The dream saddened me, but there was something comforting about it, too. I’ve often said that dreams are almost like memories of real events. While you’re dreaming, it feels real. And in vivid dreams, you truly feel the emotions, the state of mind you’re in. So yes, the dream still makes me sad. It brings back the pain of losing him. Of seeing him lying in the hospital bed. Of serving as one of his pall bearers, lowering him into his final resting place while fighting back the tears, trying to stay strong like a pall bearer is supposed to. This pain isn’t as fresh, but it’s still deep.

But the dream also gave me this memory of getting the chance to throw just one more snowball at my best friend. A friend I’ll never get to see again.

Real or not, I’ll take it.

Tuesday, June 16, 2015

Transracial...Is that a Thing?

Spoiler alert: No.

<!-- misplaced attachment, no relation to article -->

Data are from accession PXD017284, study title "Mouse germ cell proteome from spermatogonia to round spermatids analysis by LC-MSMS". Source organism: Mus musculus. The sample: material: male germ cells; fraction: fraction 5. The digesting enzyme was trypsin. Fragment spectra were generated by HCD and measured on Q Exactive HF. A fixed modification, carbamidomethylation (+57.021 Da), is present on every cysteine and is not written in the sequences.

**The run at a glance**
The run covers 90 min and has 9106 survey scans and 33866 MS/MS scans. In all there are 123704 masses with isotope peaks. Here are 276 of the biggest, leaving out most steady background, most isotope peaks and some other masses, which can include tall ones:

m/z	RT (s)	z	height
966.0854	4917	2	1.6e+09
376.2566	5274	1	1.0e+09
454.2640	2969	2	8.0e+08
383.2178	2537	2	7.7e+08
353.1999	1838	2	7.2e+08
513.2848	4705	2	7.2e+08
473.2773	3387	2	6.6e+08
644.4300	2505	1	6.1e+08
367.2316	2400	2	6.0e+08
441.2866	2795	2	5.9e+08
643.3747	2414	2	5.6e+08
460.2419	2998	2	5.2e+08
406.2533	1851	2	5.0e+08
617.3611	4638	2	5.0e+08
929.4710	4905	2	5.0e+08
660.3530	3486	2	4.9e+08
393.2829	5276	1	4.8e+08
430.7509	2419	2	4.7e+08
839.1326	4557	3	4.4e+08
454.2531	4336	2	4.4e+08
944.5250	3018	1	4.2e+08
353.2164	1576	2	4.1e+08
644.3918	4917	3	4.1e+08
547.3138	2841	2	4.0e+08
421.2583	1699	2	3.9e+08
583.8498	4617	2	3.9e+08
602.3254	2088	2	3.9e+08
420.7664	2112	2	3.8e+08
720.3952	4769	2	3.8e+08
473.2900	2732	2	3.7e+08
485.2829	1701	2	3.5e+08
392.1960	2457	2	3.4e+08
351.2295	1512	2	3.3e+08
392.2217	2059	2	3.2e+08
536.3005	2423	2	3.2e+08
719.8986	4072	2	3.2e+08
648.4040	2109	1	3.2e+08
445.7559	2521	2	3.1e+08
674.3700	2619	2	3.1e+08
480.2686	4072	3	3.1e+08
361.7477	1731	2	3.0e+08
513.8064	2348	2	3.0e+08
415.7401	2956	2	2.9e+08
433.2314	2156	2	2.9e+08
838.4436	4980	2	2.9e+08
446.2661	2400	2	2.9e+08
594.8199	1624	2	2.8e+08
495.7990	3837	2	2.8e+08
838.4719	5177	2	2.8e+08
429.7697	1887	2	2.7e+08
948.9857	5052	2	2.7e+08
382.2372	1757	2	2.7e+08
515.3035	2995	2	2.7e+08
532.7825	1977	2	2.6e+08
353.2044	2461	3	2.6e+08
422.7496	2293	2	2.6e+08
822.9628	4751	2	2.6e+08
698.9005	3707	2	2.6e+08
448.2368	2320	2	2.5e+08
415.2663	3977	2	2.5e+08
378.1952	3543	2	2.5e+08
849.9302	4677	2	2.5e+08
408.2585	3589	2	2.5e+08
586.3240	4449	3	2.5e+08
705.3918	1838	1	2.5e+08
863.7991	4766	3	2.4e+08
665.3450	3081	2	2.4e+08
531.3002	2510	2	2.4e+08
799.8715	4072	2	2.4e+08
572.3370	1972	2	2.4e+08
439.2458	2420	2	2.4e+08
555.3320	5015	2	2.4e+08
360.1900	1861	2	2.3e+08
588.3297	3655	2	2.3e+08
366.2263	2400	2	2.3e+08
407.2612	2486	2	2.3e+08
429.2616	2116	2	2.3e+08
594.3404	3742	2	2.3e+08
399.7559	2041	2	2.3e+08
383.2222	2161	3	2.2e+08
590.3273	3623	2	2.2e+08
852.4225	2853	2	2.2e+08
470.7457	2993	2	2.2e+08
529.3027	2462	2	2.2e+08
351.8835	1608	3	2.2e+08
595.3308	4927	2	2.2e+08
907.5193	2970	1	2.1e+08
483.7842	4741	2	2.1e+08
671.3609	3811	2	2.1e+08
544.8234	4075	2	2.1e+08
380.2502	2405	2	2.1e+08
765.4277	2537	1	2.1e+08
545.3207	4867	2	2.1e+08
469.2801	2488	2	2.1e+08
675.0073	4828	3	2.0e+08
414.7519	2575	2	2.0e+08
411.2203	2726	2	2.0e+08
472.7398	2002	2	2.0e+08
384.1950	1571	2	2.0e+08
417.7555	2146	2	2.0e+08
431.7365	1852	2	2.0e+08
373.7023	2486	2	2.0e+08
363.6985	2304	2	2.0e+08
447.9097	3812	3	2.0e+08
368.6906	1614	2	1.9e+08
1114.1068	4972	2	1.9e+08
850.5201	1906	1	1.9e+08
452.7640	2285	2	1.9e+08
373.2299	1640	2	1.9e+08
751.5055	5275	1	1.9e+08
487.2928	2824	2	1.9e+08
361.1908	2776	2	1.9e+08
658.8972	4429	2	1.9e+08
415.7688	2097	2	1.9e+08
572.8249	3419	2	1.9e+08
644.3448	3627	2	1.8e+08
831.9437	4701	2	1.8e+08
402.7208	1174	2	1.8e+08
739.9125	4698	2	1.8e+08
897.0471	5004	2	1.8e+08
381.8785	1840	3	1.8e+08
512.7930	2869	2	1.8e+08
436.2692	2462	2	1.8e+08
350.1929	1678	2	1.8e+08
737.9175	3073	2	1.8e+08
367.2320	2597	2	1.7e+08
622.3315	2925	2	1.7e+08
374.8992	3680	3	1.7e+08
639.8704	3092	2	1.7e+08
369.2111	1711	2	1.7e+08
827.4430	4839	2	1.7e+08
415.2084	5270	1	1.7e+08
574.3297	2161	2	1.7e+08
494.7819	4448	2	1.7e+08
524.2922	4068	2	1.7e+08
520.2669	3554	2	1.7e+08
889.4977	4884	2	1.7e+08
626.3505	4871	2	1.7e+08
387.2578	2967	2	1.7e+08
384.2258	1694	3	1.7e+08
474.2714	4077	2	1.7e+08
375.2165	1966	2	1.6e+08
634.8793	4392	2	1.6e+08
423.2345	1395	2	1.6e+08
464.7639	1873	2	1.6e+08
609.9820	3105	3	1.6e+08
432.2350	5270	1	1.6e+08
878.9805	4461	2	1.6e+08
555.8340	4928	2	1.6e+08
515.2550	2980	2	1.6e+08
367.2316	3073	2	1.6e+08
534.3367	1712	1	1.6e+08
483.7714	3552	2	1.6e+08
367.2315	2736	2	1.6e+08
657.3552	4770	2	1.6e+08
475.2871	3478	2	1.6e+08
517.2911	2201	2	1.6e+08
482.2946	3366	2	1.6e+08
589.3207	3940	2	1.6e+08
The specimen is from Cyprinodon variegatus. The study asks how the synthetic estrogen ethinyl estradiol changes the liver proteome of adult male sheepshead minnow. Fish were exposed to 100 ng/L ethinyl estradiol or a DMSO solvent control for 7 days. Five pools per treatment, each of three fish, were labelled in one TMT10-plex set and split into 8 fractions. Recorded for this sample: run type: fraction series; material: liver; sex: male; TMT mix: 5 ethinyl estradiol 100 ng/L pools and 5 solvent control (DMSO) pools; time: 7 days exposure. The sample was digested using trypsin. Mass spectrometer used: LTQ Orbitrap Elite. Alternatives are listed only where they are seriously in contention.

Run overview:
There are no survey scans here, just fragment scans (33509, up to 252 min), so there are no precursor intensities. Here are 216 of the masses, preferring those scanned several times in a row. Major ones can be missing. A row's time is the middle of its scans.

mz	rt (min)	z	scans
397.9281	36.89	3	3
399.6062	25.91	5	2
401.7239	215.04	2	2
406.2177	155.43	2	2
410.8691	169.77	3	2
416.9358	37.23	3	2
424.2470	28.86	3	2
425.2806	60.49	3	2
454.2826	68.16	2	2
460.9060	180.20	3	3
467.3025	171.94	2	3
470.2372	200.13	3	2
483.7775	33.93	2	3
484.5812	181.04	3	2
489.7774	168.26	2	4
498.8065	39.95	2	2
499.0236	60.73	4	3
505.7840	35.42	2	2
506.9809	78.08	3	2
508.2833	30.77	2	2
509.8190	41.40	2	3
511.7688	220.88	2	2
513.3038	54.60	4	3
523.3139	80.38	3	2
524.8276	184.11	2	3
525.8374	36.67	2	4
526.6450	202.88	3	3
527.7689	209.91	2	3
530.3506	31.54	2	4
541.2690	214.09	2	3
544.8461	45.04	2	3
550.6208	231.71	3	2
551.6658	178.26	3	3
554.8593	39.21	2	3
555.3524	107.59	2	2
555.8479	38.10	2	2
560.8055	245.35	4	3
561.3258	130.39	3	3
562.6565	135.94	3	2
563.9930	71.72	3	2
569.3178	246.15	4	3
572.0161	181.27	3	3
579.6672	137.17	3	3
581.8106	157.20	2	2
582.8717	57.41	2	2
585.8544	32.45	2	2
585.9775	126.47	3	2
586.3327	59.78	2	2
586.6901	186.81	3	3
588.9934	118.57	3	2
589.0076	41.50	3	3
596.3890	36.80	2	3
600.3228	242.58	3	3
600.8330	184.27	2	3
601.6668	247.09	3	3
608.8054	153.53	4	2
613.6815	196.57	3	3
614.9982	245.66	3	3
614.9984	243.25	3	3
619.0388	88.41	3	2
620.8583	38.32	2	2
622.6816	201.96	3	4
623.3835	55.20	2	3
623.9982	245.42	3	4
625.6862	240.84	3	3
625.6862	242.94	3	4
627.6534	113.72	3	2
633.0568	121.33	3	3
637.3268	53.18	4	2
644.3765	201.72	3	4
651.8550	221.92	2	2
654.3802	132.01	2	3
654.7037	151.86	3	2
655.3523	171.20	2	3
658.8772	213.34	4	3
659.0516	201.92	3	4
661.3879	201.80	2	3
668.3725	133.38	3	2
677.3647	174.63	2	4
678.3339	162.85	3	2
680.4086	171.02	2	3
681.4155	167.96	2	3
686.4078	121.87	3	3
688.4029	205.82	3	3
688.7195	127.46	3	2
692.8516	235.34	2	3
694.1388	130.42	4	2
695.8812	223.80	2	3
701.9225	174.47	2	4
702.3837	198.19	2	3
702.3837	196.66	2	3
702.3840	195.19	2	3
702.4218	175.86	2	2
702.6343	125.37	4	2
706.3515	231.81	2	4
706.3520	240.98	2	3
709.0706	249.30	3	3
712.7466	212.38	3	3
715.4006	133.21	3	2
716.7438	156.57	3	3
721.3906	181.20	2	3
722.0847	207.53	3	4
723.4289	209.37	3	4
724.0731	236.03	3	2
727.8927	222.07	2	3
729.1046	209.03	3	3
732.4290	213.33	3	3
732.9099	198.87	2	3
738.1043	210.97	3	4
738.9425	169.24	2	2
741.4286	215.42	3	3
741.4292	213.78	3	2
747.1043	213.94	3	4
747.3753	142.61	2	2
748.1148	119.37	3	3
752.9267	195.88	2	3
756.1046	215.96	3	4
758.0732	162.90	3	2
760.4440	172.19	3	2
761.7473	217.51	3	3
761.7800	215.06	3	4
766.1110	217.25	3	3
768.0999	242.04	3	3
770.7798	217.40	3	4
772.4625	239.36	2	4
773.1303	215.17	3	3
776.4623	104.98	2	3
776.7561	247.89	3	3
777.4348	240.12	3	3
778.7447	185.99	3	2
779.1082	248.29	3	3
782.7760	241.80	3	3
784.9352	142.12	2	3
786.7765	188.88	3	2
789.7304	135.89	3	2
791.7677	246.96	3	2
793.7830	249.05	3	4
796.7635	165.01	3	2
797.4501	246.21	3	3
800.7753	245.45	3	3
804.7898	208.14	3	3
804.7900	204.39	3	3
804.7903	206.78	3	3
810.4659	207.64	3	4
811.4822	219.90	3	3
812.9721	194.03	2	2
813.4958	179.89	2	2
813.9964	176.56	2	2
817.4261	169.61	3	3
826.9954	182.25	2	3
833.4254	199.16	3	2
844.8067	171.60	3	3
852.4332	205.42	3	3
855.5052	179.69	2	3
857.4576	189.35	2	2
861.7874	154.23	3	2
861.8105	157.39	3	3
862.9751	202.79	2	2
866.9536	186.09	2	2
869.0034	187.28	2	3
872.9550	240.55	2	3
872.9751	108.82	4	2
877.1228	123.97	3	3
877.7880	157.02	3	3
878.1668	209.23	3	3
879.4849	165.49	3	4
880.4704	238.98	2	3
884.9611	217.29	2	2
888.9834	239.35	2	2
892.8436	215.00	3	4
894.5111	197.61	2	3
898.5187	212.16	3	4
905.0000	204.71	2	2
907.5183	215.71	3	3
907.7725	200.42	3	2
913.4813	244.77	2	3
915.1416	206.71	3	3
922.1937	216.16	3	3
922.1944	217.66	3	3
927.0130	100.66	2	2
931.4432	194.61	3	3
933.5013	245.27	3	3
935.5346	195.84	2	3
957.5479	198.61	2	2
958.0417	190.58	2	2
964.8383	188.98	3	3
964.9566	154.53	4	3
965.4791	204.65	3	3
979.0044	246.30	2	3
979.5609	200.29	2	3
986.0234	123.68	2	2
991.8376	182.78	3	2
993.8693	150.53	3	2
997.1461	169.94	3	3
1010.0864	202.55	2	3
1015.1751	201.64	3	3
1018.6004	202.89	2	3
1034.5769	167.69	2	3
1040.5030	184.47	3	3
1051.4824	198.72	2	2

I’m not writing about Dolezal; I want to discuss whether transracial is a legitimate concept.

(Disclaimer: I understand that transracial has long been used to describe children adopted by parents of another race. For simplicity’s sake, I’m going to use the term to refer to the idea of self-identifying with another race.)

This train of thought got started when I saw a Facebook post that said something like, “Ugh…transracial? Really?” My first reaction was to agree. But then I thought of two things. First was Caitlyn Jenner. She self-identifies as a woman; can't a white person self-identify as a black person? Second was a recent conversation I had about race as a purely social (as opposed to biological) construct.

Those thoughts led me to wonder whether I dismissed transracialism too quickly. I’m no sociologist, but I did take an introductory sociology course as a college freshman, so I’m pretty much a sociologist. As such, I understand the idea that neither race nor gender is based on genetics. Both are social constructs. Ethnicity and sex, however, are not purely social constructs.

Race and Gender—Social Constructs

As I understand it, African American is an ethnicity that refers to Americans of largely African descent. Some may narrow the definition to only those descended from slaves. “Black” refers broadly to a culture shared by African Americans who are fully assimilated into a particular subset of American culture.